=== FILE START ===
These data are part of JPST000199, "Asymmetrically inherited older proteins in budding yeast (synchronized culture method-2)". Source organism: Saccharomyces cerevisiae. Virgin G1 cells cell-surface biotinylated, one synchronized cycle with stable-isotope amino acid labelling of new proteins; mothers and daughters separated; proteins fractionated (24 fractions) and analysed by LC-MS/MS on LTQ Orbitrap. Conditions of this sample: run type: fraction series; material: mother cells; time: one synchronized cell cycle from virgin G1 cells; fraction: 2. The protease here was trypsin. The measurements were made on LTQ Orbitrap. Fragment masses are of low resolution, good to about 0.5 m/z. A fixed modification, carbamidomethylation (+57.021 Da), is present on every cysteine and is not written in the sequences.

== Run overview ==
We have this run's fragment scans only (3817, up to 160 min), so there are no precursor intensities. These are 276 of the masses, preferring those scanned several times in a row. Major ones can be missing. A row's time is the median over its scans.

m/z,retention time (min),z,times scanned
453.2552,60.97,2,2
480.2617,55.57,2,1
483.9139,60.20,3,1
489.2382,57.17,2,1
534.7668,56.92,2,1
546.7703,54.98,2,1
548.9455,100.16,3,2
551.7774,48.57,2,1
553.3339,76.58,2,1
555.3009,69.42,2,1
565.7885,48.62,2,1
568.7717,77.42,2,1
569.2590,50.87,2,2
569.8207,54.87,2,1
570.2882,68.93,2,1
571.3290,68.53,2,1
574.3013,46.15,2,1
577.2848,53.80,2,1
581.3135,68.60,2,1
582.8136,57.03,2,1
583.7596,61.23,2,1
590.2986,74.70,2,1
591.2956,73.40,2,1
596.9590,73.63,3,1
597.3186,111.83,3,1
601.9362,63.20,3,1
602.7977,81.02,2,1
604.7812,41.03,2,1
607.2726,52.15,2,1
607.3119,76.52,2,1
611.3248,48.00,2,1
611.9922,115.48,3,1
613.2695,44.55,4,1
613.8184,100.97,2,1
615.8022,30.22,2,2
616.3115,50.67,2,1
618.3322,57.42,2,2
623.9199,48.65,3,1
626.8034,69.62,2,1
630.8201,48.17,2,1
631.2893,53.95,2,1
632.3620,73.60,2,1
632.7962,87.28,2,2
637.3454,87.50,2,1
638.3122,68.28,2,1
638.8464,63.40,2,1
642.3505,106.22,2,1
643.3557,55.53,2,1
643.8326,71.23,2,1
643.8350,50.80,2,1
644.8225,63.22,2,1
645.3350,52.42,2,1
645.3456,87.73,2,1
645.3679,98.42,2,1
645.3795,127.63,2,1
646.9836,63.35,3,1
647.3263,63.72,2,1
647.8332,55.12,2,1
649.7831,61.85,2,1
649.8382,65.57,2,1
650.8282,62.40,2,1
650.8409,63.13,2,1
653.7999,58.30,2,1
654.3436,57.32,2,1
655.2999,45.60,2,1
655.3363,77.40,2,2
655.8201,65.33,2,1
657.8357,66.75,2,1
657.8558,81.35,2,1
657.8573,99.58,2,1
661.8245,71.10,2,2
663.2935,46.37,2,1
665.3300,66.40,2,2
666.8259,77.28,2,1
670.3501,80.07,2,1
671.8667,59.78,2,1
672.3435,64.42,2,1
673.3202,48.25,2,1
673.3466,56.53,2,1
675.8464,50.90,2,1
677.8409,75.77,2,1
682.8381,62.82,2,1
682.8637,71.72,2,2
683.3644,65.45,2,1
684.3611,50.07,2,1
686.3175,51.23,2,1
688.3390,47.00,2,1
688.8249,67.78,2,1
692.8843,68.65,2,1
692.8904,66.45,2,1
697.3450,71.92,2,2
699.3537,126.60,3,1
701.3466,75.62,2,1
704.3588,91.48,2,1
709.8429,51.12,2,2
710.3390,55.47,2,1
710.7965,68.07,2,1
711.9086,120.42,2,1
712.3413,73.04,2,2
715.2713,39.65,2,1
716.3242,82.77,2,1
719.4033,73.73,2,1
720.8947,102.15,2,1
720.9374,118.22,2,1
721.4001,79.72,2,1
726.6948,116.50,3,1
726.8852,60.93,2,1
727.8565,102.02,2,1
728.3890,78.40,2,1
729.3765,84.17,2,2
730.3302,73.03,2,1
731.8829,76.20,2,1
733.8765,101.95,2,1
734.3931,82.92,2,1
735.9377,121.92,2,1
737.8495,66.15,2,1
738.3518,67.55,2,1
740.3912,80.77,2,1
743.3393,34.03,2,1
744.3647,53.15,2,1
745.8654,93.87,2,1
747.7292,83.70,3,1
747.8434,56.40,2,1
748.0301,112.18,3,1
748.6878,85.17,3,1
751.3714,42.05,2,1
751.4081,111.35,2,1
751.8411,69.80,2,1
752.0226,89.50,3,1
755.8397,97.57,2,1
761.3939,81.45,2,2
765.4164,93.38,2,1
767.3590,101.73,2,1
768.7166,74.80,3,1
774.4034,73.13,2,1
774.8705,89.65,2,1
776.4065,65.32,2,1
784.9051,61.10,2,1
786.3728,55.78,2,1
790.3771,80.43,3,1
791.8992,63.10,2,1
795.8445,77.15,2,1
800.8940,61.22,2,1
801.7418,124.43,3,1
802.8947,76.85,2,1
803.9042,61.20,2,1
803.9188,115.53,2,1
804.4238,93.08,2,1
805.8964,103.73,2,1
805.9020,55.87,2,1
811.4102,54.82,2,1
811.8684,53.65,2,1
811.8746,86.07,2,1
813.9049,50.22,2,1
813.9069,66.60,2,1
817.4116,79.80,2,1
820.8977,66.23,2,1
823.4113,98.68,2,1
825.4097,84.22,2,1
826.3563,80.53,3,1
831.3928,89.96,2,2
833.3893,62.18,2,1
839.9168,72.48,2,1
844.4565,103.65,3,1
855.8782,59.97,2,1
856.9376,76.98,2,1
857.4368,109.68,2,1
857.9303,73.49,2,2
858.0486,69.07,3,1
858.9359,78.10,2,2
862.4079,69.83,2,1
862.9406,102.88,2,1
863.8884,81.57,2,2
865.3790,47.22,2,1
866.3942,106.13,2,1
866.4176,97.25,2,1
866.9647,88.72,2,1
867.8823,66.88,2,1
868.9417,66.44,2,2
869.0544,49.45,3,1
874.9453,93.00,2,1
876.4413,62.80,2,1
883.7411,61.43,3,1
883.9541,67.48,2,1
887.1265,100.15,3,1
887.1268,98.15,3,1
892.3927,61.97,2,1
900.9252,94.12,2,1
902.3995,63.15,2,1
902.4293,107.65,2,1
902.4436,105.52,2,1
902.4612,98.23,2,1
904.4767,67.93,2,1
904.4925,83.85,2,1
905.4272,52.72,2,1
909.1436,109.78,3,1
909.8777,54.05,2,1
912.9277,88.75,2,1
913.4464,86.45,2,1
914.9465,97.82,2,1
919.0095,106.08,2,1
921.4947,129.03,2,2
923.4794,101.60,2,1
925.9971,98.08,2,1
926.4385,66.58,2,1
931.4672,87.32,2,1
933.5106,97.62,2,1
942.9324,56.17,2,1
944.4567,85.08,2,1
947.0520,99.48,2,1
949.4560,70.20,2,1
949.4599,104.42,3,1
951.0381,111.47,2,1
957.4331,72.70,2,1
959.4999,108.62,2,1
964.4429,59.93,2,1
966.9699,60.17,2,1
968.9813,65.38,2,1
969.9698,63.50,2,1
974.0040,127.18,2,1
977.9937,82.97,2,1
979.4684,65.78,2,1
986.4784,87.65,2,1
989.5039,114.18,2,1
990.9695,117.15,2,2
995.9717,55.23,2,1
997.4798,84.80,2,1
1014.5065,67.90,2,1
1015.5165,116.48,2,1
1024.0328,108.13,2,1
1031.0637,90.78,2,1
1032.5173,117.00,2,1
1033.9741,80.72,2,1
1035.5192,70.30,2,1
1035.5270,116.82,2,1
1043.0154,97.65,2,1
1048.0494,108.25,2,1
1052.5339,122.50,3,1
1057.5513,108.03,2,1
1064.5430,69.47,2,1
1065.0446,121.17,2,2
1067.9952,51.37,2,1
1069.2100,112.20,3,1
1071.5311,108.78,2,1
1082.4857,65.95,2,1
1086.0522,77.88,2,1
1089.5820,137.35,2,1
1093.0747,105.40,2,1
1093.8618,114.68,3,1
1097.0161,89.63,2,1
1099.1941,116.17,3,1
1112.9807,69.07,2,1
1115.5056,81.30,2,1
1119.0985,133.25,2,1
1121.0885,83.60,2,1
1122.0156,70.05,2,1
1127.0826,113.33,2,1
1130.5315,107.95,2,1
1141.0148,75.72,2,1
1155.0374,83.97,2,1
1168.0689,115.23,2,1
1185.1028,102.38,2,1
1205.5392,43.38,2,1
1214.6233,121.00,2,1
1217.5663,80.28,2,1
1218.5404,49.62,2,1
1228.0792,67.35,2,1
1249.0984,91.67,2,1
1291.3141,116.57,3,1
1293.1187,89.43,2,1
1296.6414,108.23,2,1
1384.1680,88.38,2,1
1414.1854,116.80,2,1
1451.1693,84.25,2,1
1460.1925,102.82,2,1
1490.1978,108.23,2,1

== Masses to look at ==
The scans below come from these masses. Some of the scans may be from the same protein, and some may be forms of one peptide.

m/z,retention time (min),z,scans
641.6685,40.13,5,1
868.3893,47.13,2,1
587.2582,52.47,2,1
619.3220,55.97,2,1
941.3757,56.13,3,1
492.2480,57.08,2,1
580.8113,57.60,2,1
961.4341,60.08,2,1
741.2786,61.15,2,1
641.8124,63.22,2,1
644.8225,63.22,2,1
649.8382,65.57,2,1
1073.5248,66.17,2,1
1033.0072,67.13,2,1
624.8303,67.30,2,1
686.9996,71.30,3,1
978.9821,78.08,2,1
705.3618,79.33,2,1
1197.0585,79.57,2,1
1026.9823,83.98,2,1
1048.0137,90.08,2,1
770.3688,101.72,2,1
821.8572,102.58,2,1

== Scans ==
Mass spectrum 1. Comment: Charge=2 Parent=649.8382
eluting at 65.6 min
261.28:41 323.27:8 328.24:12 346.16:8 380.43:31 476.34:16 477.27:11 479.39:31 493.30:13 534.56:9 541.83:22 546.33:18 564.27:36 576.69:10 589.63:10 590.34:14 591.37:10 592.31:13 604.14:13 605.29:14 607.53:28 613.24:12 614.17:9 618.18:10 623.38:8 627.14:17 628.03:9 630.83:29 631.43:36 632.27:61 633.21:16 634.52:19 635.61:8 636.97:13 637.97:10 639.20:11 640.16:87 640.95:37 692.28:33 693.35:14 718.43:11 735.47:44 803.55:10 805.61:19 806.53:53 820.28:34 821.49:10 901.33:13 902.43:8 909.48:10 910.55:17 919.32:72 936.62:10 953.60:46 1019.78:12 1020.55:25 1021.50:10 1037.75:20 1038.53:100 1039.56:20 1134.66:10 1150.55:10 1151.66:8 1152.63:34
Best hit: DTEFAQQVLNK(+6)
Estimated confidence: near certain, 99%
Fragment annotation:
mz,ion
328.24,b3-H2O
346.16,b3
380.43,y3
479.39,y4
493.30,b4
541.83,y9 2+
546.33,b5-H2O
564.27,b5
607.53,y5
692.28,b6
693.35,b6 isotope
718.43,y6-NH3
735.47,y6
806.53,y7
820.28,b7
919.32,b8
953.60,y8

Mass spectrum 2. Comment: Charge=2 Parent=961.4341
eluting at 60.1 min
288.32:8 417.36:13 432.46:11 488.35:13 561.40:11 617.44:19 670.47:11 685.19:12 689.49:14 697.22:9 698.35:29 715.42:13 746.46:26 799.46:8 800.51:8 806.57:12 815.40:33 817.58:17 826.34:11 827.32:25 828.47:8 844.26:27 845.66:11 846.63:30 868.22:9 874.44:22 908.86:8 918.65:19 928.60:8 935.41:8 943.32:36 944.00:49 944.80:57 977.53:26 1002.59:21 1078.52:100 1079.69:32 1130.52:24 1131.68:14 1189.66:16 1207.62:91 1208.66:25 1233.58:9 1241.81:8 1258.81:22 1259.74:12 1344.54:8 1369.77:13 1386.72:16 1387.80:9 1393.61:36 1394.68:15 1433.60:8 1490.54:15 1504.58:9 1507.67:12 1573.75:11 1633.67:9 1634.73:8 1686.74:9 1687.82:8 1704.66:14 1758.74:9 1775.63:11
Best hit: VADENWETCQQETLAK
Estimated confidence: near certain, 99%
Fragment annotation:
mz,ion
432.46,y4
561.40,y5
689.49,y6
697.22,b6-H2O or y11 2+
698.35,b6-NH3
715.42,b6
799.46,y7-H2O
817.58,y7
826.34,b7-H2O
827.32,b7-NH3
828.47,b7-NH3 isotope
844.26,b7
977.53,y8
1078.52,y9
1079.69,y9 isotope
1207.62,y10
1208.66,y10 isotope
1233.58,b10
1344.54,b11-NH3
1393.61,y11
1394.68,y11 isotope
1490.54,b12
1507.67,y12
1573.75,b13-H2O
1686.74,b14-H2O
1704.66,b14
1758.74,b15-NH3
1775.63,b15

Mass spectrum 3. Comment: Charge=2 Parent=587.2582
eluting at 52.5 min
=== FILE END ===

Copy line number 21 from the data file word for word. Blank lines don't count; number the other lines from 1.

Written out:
574.3013,46.15,2,1